USA remains world leader in women’s soccer despite England closing gap | United States women’s national soccer team

METERAtop the stands inside Wembley, signage flashes “European Champions vs. the World”. The build-up to England’s showdown with the USA has rightly been overshadowed by the weight of the conclusions of Sally Yates’ report on abuse in women’s football in the United States and the burden this places on American players, but the narrative of the game itself is hugely exciting.

The United States has been a world leader in women’s soccer for a long time. The gap with the rest has been huge, but it is closing. Megan Rapinoe went on to say Thursday that she feels “there really isn’t a big gap anymore and there hasn’t been for a long time.”

Yet why has a gap existed for so long despite continued and growing investment in England?

There are a number of reasons why the United States has led the way. Most significant was the introduction of Title IX, part of the educational amendments to the Civil Rights Act in 1972. Title IX decreed that government-funded institutions could not discriminate on the basis of sex. It meant that educational institutions had to rebalance their funding of sports programs: continuing heavy support for key men’s sports like football and basketball meant investing the same amount in women’s sports.

That has created a pool of players that is the envy of the world, with scholarships that allow players from the US and around the world to receive a high-quality education and play incredibly competitive soccer. With that has come a culture of competition and expectation, which is in stark contrast to the culture of gratitude that has existed in England. In the US, women have the right to play soccer and to see it properly funded, and they expect it to be.

The US women’s national team and the various professional leagues that have formed over the years have been built on this foundation of talent and support, although, as recent research shows, the system is far from perfect.

Women’s soccer in the US also benefits from not being hidden in the shadows of the men’s game. Soccer is not the number one sport for men, and that has given room for the women’s game to flourish.

Seven players in this camp from England and the coach, Sarina Wiegman, played in the US and experienced what makes it so different.

“I was there for a year, a long time ago, as I am very old,” said Wiegman, with a characteristic wry smile. “It was a life changer. We had a really top sporting atmosphere with a lot of great facilities. I really enjoyed it. That winning mentality really rubbed off. I was 19 years old at the time. I thought: when I go back to the Netherlands, I hope there will come a time when we have the same facilities and the same atmosphere there, because I really loved it. It influenced my development as a person.”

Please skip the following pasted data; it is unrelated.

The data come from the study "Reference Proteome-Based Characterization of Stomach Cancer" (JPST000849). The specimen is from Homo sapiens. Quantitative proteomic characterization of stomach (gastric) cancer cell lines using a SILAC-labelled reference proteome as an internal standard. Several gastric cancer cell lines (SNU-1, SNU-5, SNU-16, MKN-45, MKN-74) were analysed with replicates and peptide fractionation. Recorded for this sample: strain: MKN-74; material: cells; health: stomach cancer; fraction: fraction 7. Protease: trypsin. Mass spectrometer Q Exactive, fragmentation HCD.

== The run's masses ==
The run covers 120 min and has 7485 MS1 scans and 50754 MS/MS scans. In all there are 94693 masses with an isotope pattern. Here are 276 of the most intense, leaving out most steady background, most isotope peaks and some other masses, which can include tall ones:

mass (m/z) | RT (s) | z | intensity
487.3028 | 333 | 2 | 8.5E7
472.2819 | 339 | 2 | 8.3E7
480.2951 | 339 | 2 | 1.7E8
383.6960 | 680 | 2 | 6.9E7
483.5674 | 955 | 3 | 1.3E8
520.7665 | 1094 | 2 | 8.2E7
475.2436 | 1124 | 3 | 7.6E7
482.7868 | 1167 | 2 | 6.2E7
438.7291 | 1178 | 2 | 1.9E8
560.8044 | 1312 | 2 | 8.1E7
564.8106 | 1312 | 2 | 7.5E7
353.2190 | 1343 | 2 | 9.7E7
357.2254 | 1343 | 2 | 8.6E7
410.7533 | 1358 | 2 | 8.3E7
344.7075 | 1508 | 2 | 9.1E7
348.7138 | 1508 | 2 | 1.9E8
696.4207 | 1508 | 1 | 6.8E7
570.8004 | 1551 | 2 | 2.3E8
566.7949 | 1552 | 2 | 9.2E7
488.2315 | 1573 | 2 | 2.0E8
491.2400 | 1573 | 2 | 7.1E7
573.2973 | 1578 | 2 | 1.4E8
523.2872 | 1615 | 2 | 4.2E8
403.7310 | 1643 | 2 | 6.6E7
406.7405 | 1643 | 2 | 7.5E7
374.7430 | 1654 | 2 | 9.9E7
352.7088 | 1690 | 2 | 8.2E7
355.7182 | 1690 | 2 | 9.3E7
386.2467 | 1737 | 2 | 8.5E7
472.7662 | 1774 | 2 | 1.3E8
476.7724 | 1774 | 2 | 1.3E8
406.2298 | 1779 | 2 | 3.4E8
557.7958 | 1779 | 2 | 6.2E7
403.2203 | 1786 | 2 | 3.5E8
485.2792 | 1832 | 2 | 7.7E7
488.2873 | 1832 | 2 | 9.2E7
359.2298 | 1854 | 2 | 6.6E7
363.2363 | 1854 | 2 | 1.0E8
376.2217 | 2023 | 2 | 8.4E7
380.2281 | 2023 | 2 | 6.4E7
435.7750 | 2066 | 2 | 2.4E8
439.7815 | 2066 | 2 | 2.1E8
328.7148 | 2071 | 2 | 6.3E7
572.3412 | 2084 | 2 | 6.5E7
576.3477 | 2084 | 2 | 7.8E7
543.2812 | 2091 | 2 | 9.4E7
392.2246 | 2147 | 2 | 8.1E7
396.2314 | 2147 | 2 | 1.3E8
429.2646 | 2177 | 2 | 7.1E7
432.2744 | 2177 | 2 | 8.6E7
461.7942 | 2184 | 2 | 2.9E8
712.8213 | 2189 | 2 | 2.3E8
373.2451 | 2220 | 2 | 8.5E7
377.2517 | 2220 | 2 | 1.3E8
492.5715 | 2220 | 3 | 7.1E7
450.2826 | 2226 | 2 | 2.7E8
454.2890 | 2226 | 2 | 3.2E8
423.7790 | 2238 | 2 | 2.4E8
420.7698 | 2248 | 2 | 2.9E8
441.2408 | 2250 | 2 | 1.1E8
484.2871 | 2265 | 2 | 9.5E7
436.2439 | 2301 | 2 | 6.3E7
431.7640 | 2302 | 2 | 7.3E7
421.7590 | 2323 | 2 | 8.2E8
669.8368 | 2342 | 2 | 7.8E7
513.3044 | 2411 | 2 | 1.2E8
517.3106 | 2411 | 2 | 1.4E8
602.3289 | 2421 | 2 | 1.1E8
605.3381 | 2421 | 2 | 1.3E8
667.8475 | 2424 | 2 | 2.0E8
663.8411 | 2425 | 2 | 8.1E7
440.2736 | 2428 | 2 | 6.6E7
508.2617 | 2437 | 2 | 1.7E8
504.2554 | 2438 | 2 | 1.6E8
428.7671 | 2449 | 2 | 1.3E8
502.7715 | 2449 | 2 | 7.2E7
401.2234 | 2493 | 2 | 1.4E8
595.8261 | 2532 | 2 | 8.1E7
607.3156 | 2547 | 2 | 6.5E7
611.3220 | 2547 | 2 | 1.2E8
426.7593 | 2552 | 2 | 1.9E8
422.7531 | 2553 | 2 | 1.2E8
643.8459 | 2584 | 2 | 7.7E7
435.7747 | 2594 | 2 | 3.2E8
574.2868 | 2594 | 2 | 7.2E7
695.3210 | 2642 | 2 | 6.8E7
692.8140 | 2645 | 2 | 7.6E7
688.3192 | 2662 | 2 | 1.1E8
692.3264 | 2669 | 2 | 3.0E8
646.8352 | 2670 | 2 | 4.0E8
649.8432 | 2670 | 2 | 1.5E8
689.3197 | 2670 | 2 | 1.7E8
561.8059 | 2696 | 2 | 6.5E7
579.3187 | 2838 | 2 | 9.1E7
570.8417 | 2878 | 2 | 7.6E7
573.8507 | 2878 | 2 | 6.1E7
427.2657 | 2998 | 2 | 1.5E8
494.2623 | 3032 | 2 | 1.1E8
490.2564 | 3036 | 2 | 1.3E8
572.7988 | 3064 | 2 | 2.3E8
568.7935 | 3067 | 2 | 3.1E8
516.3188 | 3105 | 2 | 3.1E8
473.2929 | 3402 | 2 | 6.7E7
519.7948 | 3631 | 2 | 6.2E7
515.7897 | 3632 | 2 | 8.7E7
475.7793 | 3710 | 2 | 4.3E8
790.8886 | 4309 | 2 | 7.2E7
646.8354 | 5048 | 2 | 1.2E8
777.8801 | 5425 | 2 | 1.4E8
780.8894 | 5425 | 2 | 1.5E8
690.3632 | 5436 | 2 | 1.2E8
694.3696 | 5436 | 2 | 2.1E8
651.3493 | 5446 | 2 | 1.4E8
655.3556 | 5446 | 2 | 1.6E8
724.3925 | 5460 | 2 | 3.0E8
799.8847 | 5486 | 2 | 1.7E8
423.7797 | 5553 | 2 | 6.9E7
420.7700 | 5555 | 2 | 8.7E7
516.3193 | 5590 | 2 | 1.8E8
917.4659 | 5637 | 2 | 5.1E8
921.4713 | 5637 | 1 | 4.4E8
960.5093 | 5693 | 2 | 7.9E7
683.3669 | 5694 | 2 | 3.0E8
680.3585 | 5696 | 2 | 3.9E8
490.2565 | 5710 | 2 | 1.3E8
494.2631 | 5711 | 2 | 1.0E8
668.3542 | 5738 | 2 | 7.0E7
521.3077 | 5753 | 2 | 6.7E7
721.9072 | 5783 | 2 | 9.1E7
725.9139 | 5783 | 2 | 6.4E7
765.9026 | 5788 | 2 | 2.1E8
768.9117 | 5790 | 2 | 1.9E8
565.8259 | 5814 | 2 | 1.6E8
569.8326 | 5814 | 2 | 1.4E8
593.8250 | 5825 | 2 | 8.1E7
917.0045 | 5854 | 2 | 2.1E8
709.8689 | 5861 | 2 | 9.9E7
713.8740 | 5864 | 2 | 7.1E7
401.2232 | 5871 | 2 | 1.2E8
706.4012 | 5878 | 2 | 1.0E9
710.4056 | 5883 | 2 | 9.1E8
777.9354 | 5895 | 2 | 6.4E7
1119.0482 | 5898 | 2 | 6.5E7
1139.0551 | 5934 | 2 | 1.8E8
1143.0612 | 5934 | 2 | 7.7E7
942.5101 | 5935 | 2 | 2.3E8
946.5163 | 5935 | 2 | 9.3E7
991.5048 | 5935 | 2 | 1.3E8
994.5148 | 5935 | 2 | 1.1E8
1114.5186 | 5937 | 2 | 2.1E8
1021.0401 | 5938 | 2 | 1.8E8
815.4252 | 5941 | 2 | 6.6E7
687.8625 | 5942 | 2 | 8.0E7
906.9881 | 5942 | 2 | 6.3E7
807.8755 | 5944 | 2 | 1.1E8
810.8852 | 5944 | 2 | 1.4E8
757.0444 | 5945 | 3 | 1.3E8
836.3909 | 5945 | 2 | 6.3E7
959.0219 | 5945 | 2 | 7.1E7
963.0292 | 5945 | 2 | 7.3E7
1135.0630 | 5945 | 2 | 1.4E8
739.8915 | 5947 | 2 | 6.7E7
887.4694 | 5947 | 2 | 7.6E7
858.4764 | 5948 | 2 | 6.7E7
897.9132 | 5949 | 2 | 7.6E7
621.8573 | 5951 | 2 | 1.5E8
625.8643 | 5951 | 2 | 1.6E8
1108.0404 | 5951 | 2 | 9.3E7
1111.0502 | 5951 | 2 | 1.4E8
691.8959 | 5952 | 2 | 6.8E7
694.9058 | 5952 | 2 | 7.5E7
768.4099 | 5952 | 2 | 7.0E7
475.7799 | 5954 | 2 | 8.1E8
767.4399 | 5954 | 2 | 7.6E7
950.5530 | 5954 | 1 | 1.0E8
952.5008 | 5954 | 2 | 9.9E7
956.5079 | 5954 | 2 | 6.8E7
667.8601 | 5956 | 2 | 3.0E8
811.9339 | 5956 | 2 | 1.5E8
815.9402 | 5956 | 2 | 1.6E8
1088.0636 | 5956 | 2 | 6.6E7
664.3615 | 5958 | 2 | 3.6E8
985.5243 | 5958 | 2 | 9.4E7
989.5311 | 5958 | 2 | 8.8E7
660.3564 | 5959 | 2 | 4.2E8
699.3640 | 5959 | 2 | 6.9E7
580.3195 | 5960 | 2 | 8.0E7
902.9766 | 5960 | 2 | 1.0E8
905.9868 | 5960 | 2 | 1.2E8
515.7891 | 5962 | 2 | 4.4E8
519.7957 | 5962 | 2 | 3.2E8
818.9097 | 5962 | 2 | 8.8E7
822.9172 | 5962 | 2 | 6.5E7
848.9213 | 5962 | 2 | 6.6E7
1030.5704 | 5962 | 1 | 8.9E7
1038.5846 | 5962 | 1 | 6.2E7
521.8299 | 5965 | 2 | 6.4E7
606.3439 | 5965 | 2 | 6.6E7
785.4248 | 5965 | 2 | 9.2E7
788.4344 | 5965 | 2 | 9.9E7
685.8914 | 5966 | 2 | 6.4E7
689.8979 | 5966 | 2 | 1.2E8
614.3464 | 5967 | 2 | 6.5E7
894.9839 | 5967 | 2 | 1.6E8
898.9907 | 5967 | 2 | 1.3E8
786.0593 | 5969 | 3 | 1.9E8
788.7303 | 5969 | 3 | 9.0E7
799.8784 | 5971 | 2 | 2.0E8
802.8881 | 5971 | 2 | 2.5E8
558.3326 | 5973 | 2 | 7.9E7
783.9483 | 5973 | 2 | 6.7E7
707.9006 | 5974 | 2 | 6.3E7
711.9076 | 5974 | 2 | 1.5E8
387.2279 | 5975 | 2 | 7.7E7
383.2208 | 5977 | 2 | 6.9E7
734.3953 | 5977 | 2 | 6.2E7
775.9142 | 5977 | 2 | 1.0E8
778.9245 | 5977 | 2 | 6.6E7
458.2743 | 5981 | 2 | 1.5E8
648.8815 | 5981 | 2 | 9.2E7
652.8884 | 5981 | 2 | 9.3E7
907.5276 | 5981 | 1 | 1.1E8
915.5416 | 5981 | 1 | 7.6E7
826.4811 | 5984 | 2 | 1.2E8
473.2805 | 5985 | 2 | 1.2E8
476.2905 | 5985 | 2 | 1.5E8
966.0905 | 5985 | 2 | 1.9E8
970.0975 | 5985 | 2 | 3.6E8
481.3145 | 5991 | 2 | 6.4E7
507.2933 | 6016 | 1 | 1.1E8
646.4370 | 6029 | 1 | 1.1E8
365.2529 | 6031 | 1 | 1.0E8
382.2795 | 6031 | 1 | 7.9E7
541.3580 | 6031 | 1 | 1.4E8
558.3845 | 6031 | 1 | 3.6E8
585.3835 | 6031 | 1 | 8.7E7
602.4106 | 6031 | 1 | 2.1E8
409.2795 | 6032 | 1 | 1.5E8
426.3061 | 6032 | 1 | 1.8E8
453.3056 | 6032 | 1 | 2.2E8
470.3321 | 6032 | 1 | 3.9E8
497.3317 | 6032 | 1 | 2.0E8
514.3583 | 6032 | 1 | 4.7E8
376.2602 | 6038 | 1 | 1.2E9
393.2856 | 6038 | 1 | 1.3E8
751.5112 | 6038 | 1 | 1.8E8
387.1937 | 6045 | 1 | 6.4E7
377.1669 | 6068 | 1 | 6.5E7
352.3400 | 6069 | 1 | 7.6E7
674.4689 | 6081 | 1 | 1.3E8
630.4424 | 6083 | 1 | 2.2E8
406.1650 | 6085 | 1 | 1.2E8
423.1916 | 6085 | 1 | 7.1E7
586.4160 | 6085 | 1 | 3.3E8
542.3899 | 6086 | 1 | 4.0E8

Lucy Bronze, who, like Wiegman, played under renowned University of North Carolina coach Anson Dorrance, said: “I think he probably had one of the biggest influences at a big point in my career. When I was younger, in Europe in general, women’s football wasn’t really a big show. While in America, everything was amazing. Going out and playing in college for a year was a dream come true and made me realize that that was really what I wanted to do.

Tobin Heath playing for the USA
Tobin Heath is an example of the US’s world-class talent pool. Photo: David Richard/USA Today Sports

“Playing with the players there who were so successful at such a young age, at 17, had a huge influence on me as a player and as a person. His mindset, learning that at 17, I think that’s what helped me develop my mindset in an England environment.”

There, Bronze faced a young Tobin Heath. “Tobin had broken into the US team and she was the first player I actually played with who had that world-class standard and I was able to go toe-to-toe, literally toe-to-toe, with her in training sessions.” Bronze said. “I realized that I need to work much harder and push myself if I want to compete against those kind of players.”

Women’s teams in Europe and around the world, domestic and international, have had to try to find a way to build a base that rivals the US system that allows players to thrive and creates a group so large that it better you can steal from the top. .

The game plan for the growth of the Football Association in 2017 began to look at the game in England in this way, with the ambition to build the foundation as much as it built and invested in the pinnacle of the sport. Investment has come in and work has been done on growth in all areas, from grassroots and school football to the England way and the fan base.

The success of the Lionesses in the summer European Championship rests on the shoulders of this work. Now England have depth to rival the USA in a way they haven’t been there before and players can play in professional settings from a young age.

The gap is not closed. Until the US is beaten by England in a World Cup, it cannot be said to be closed. Even then, establishing a player pool as deep as that offered by the US university system is still a long way off.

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